The first step in reducing your water use is to find out how, when and why water is being used. By monitoring water use you can find possible leaks and see unexplained usage.
Before you make any changes, it's useful to find out how many litres per minute your existing appliances use. It will help you measure the effectiveness of the changes.
Measuring flow rates is easy. Simply use a jug or bucket and a stopwatch. Fill the vessel for one minute and record how much water you capture in that period of time.
Knowing your historical water use allows you to predict trends. The information you need is on your SA Water account. By recording your usage, you can compare it with future accounts. What this method doesn't do is track behaviour or water use patterns: consumption readings are averaged out over time. But, it will give you a better idea about when to expect your water use to vary.
Checking your water meter regularly will help you to quickly spot any issues or leaks. It's a good idea to keep a daily, weekly or monthly graph of your water use.
Remember: Always investigate any rapid changes in your consumption. If you find a leak, follow it up promptly. An ongoing leak of just five litres per minute can cost you more than $8,700 every year.
By working out your business's average daily water use, you'll have a benchmark of what is 'normal'.
If your business's water use is steady, you can easily work out the average water use per day.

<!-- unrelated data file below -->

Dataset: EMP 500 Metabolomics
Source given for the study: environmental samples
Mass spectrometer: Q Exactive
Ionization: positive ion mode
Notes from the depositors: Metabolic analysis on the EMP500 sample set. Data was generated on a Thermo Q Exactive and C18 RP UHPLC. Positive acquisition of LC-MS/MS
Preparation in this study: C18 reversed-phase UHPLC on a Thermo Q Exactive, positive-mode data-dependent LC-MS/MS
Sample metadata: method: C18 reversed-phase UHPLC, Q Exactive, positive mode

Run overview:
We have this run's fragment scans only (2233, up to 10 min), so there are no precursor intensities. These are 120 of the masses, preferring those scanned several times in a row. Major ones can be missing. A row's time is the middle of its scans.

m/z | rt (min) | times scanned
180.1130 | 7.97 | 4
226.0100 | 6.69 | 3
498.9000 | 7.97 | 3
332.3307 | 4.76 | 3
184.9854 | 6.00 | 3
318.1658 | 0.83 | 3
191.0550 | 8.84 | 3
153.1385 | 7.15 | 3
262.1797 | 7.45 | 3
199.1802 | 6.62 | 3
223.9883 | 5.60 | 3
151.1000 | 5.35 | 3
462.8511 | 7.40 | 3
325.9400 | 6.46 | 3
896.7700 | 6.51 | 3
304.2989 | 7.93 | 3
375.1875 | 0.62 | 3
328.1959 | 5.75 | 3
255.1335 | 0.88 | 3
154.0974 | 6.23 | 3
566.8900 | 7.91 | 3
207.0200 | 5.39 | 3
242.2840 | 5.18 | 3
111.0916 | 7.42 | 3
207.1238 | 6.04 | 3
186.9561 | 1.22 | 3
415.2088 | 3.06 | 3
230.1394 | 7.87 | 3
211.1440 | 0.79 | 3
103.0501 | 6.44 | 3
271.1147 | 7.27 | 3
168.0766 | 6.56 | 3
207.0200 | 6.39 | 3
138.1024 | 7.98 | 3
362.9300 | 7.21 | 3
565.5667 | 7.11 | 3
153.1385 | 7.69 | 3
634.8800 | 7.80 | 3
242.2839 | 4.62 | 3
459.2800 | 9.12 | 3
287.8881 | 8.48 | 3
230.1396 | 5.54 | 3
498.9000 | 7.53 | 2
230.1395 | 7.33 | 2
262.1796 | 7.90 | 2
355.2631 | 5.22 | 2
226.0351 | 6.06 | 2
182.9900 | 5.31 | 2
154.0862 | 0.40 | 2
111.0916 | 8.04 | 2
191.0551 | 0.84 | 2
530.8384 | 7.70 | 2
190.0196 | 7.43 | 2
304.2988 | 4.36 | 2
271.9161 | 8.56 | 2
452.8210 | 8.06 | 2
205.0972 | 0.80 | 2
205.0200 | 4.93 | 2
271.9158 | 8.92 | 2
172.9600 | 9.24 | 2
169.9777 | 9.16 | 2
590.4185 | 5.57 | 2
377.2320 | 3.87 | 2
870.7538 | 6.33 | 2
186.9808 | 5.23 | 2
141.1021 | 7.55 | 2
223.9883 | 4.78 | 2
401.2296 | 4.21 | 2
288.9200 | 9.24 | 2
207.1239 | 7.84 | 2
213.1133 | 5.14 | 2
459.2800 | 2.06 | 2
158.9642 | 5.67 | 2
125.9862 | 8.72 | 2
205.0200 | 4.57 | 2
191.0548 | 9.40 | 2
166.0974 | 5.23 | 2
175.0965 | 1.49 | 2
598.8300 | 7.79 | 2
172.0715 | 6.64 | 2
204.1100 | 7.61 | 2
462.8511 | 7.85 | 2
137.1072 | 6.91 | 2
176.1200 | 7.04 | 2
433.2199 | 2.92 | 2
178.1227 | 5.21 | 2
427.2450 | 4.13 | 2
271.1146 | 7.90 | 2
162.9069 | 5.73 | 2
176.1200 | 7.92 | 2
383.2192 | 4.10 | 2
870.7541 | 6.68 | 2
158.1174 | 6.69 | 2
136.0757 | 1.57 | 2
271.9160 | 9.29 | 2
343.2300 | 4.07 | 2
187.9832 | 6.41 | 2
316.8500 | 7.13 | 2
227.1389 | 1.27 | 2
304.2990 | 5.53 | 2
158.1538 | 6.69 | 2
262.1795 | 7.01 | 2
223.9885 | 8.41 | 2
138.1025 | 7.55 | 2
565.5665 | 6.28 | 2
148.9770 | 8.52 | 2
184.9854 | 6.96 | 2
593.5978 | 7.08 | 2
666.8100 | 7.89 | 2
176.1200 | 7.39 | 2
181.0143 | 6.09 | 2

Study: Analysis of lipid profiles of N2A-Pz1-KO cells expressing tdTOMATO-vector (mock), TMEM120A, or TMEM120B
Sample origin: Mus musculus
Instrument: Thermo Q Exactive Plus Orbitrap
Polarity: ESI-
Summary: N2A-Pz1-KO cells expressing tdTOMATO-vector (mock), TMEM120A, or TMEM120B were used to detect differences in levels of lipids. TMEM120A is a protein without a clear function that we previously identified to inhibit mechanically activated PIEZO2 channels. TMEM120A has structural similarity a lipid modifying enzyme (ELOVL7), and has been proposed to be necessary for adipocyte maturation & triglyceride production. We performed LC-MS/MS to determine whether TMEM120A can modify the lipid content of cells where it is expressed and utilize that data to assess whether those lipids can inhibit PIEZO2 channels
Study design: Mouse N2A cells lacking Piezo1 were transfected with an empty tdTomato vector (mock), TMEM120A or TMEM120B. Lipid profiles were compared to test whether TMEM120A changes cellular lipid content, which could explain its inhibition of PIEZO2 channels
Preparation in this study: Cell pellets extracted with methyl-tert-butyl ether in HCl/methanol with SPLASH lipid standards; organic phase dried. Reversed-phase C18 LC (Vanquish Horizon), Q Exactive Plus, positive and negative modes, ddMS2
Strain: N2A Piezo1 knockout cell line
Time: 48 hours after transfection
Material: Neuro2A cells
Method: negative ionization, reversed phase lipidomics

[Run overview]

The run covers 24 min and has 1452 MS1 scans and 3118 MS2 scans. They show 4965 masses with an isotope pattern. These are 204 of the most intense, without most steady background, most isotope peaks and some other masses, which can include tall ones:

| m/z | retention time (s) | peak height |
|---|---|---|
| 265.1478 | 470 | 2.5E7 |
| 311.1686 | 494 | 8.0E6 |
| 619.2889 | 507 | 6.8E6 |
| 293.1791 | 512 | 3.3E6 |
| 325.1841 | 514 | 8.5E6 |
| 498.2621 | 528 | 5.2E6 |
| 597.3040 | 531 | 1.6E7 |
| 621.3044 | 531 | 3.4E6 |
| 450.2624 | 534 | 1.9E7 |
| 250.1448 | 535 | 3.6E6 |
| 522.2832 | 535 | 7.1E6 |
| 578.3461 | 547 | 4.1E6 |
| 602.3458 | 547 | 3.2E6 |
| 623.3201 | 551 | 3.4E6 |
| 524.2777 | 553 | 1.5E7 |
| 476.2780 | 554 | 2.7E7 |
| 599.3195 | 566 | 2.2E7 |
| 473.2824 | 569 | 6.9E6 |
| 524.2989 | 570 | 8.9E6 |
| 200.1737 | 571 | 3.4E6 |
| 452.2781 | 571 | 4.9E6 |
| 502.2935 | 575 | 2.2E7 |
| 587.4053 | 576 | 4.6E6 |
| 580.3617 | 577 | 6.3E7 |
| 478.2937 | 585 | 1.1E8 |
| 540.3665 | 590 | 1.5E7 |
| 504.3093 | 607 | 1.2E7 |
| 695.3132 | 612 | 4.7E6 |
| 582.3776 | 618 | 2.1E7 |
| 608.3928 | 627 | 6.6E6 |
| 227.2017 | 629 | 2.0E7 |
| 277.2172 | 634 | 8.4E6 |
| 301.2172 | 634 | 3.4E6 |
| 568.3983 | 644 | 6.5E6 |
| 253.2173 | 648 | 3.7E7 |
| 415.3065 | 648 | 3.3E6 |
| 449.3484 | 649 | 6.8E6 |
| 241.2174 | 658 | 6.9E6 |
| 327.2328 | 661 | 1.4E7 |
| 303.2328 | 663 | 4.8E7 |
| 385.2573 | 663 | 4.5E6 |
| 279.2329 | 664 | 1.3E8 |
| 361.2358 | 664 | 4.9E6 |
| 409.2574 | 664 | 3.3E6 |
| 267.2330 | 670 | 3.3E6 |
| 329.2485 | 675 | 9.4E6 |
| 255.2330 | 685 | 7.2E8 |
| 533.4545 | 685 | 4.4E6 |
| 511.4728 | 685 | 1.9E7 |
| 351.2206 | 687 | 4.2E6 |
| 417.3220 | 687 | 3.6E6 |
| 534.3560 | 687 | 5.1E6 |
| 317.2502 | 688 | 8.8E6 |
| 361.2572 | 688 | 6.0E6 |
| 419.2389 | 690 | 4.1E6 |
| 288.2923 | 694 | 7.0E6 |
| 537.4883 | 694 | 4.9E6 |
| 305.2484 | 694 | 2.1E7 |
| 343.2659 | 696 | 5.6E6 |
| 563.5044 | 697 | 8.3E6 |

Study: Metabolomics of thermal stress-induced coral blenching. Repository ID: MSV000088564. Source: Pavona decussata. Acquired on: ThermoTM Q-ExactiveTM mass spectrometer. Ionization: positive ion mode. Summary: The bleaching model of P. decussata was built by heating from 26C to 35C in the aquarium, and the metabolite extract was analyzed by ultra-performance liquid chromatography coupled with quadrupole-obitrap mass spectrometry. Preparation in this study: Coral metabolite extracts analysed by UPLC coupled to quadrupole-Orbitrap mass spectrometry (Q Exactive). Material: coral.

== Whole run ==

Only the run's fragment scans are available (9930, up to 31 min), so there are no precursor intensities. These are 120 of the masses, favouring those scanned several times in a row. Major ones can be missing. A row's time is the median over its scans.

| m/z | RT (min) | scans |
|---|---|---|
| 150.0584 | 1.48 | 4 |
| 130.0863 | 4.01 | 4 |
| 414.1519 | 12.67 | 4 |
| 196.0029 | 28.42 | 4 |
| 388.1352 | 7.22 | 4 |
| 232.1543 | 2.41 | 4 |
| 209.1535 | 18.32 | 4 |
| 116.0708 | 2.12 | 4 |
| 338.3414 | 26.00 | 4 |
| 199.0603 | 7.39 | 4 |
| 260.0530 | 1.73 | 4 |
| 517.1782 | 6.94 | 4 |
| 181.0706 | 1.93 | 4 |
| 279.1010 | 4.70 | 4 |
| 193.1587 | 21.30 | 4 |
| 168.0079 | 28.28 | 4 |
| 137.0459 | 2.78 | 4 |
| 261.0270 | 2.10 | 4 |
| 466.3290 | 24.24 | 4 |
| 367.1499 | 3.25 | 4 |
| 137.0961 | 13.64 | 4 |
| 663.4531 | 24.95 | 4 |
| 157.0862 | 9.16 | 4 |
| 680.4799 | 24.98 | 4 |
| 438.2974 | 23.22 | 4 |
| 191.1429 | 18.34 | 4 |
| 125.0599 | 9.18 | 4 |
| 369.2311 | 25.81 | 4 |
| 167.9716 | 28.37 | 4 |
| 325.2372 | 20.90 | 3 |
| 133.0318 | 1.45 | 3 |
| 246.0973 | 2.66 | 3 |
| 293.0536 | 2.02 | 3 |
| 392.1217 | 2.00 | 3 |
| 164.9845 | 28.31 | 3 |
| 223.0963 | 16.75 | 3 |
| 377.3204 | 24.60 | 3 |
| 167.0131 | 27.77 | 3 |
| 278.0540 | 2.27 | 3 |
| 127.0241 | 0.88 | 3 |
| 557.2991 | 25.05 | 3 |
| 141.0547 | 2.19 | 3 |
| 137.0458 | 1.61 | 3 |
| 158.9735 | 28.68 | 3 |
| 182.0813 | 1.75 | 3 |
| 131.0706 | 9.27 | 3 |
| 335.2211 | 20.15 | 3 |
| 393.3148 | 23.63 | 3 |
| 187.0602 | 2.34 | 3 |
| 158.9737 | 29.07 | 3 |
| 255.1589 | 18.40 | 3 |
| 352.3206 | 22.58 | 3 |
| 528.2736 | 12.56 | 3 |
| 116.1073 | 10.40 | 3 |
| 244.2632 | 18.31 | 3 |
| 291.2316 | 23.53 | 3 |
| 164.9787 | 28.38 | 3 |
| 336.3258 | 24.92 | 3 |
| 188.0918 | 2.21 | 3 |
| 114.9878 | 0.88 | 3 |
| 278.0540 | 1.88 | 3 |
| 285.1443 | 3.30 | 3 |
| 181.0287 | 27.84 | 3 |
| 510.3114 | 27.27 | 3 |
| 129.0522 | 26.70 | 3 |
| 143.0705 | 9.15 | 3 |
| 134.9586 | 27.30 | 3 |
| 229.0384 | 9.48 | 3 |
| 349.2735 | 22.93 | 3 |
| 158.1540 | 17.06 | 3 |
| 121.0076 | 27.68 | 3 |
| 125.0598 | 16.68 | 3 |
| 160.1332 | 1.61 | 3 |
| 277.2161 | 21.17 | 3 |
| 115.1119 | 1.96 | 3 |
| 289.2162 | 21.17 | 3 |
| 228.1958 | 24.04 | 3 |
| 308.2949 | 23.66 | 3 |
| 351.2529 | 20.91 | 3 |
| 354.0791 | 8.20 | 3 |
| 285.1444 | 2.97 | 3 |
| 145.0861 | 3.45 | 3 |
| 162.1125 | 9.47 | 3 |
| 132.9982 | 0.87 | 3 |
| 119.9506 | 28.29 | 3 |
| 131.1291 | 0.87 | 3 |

To do this, divide the volume used by the number of days.
If your business runs 365 days a year, divide your quarterly water use by 91. (That's the average number of days in three months.)
Once your average daily use is established, you will see any fluctuation. That variation can show you potential water saving opportunities. It can also point to costly leaks, inefficiencies, and overflows.
If your business changes seasonally, you are better off tracking water use against units of production. This change might include seasonal production changes, and/or growth demands. The unit of production will depend on your business activity. For example, a manufacturing facility may take the unit as the litres of water used for every item produced.
Benchmarking allows you to compare your water use to industry averages. It is a great way of monitoring your use.
At SA Water we partnered with other water utilities to create the National Business Water Efficiency Benchmarking website. You can use it for free.
To do this:
The website will calculate your benchmark and compare it against industry averages.
You can isolate and meter specific areas using sub meters. This is useful if you have a number of areas that use a lot of water.
Using sub meters can help you:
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